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Air pollution in a temperature inversion.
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Courtesy US EPA

Transport and Dispersion

Air pollution doesn't always stay where it was made. In a surprisingly short time, it can make its way around the globe. This process is called transport and dispersion and is very complex. There are many factors that influence the way pollution is spread, including wind and atmospheric stability, as well the local terrain.

Wind is caused by differences in pressure in the atmosphere. The pressure is the weight of the atmosphere at a given point. The height and temperature of a column of air determines the atmospheric weight. Since cool air weighs more than warm air, a high pressure mass of air is made of heavy cool air. A low pressure mass of air is made of warmer, lighter air. Air moves from areas of high pressure to areas of low pressure, but the Coriolis Effect will cause it to move to the right in the northern hemisphere, and to the left in the southern hemisphere. Wind speed can greatly affect the pollutant concentration. Wind can dilute pollutants and rapidly disperses them , but it can also bring pollution to otherwise clean locations.

Atmospheric stability refers to the vertical motion of the atmosphere. The air near the surface of the earth is usually warmer in the day time because of the absorption of the sun's energy. The warmer lighter air from the surface then rises and mixes with the cooler heavier air in the upper atmosphere. This unstable process is known as convection. This constant movement also results in dispersal of polluted air. Stable atmospheric conditions usually occur when warm air is above cool air. This is called a temperature inversion. During a temperature inversion, air pollution released into the atmosphere's lowest layer is trapped there and can be removed only by strong horizontal winds. Because high-pressure systems often combine temperature inversion conditions and low wind speeds, their existence over an industrial area usually results in severe smog.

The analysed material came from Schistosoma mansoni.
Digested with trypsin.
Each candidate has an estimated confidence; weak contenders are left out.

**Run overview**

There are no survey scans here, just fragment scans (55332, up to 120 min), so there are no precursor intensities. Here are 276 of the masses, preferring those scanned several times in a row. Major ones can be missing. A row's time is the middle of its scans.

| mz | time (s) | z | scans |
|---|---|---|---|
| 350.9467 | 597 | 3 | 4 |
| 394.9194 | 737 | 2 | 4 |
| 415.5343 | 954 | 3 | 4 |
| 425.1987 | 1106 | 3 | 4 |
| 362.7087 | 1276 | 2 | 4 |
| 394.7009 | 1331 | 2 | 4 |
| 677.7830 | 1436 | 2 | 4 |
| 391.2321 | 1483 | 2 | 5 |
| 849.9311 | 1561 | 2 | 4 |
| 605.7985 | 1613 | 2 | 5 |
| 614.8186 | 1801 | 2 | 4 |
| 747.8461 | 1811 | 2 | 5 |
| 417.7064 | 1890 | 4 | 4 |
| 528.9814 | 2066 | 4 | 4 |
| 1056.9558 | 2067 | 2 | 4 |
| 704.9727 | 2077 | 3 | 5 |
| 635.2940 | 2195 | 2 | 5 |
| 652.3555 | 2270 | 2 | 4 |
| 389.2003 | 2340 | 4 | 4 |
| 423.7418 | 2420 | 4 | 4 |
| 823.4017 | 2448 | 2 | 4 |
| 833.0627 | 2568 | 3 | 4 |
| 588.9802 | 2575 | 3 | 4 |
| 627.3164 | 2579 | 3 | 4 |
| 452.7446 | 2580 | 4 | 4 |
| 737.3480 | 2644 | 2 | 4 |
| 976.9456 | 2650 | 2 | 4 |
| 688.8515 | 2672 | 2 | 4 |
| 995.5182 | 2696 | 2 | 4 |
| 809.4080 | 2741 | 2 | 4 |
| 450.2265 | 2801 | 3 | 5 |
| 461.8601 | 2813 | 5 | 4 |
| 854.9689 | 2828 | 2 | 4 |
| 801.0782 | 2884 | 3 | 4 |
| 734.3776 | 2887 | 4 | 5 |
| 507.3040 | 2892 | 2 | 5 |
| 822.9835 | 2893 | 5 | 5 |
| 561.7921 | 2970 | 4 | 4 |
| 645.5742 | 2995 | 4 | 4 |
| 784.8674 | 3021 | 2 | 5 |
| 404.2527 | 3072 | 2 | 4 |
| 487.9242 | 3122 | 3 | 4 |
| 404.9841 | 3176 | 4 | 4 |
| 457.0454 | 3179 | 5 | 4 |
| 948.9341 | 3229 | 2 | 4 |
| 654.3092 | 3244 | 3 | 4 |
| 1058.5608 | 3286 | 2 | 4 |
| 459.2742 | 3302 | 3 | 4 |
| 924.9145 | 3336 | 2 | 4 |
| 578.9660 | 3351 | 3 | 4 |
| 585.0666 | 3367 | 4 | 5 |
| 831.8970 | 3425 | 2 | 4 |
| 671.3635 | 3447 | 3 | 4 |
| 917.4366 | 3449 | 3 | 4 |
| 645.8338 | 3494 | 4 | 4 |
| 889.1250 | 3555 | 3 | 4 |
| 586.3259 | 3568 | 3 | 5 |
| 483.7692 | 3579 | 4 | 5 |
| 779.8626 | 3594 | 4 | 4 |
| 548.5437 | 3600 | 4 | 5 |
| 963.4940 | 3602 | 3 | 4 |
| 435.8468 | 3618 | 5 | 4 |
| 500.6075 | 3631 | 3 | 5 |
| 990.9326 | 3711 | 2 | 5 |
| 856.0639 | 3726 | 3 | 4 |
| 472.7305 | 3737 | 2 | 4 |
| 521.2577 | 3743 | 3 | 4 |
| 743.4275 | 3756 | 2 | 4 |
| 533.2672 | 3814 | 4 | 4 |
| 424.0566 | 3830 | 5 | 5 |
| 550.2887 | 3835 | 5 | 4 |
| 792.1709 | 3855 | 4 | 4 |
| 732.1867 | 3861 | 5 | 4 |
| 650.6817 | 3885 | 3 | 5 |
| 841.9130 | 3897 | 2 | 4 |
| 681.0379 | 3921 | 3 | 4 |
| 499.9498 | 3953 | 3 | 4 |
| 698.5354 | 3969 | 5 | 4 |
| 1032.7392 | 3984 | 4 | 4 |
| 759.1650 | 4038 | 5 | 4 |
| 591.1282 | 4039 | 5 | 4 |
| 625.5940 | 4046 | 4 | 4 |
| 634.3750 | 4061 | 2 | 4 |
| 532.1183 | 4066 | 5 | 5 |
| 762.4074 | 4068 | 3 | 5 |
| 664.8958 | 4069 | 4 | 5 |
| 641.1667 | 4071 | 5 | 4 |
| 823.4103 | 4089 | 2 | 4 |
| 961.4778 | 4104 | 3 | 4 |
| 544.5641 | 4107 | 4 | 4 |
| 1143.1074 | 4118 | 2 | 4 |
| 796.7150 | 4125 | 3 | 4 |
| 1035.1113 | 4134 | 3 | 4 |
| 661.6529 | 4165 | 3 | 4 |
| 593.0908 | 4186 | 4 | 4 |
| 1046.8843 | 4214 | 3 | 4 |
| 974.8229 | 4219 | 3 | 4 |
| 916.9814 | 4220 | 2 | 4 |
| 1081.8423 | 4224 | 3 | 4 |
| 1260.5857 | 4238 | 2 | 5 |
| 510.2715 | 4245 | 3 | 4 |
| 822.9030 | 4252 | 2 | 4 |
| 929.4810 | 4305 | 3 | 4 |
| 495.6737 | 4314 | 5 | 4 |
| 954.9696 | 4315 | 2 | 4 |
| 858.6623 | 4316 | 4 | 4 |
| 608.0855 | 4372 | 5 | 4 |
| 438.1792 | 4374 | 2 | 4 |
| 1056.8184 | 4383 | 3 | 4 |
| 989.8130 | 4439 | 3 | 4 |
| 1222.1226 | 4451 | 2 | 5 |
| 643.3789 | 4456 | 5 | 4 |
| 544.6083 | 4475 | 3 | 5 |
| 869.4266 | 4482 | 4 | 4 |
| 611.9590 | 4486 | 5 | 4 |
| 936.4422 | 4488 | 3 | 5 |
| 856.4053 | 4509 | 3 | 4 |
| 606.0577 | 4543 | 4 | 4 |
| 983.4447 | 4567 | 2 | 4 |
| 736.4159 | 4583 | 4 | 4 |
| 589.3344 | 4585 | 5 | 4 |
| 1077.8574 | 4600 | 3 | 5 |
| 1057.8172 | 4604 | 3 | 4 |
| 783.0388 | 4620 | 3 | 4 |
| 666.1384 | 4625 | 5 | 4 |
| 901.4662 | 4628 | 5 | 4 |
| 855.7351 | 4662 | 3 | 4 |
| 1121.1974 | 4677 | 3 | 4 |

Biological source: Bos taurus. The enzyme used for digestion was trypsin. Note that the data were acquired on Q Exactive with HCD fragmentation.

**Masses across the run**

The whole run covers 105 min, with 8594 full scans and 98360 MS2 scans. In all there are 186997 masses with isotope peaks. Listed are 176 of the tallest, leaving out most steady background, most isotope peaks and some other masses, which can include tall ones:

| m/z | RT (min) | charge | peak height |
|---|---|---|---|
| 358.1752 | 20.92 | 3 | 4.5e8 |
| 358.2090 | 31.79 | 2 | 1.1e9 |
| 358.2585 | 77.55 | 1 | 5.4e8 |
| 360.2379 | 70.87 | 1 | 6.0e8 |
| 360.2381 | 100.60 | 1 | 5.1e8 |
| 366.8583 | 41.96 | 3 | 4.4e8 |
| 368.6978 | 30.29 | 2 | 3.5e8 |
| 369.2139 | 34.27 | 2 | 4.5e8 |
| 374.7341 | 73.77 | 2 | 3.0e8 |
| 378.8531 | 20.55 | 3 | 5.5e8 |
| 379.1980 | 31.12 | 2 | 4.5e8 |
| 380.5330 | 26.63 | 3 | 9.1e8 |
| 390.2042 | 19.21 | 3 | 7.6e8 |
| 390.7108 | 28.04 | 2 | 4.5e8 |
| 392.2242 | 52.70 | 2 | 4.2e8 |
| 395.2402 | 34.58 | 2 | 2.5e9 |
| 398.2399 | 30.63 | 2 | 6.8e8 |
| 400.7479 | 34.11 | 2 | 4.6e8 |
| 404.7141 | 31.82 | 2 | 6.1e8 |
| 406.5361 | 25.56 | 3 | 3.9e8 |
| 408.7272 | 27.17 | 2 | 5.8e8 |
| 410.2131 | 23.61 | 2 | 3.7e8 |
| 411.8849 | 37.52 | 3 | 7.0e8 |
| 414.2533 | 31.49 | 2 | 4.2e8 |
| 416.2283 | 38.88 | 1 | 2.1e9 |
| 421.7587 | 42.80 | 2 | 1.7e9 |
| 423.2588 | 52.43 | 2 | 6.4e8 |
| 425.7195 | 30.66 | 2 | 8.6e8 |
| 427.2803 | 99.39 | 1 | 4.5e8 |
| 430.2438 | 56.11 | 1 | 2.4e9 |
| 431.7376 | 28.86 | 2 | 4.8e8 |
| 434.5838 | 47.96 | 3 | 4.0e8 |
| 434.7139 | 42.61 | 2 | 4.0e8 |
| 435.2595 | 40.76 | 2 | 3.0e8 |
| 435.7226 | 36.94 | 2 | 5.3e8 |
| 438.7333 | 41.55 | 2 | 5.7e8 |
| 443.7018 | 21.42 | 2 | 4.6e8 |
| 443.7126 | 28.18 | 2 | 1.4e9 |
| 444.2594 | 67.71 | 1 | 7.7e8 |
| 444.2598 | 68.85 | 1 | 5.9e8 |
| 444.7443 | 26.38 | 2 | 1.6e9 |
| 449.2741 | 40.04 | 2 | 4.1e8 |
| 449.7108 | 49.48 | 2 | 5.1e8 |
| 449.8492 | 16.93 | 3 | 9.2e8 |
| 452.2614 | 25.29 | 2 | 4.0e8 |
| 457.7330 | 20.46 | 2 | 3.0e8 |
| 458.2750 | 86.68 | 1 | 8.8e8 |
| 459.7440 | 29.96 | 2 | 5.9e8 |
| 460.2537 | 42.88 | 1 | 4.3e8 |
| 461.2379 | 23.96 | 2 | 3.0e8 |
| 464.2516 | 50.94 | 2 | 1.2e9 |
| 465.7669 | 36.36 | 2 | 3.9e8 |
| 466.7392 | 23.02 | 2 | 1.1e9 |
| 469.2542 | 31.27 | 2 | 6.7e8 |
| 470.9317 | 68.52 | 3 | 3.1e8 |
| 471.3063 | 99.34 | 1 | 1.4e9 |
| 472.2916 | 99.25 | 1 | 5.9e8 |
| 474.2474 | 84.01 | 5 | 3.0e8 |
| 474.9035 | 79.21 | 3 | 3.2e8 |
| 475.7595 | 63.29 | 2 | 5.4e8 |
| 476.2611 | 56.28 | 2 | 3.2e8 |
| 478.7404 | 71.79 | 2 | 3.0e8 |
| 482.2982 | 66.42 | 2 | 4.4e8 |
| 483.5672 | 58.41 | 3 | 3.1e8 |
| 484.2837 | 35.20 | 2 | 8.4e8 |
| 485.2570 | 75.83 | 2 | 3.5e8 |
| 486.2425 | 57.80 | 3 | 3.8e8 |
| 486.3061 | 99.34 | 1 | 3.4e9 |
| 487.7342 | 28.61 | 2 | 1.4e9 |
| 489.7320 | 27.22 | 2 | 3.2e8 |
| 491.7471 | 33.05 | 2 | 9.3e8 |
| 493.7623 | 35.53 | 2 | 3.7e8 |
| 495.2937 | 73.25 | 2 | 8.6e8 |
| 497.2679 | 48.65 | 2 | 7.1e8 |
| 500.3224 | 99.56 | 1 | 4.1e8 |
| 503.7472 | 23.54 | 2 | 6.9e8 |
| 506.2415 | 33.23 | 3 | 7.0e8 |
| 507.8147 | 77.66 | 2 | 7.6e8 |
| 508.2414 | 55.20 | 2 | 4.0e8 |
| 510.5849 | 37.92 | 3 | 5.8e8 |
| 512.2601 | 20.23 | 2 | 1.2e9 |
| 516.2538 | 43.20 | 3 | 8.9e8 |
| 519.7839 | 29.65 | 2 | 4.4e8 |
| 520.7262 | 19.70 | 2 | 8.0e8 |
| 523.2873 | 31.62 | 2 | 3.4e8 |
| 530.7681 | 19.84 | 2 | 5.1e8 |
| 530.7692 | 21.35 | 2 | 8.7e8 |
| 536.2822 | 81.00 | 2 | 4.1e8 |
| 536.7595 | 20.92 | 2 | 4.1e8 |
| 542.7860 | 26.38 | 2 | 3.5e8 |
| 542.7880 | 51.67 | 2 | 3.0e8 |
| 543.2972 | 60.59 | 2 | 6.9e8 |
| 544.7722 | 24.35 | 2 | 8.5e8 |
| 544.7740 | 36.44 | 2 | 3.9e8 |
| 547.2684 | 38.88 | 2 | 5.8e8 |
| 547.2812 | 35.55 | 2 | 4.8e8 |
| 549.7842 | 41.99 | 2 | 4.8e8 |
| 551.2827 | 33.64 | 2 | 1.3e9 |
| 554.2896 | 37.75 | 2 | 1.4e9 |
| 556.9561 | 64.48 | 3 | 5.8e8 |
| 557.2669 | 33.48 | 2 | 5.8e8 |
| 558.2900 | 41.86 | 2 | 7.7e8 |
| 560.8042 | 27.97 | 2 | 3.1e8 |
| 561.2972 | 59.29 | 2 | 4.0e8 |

The dispersion of pollution is also affected by the amount of turbulence in the atmosphere. Turbulence can be created by both the horizontal and vertical motion of the atmosphere. Other basic weather factors that affect concentration of air pollutants include solar radiation, precipitation, and humidity. Solar radiation contributes to the formation of ozone and acts to create secondary pollutants in the air. Humidity and precipitation can also act on pollutants in the air to create more dangerous secondary pollutants, such as the substances responsible for acid rain. Precipitation can also have a beneficial effect by washing soluble pollutant gases and particles from the air .

Large cities bordered by complex geographic features, such as valleys or mountains, often experience high levels of air pollution because of the natural barrier that interrupts transport and dispersion. Los Angeles, Denver, and Mexico City are examples of cities located in basins bordered by mountain ranges. These cities experience high levels of air pollution influenced by the geography of the surrounding area.

Last modified March 7, 2006 by Dennis Ward.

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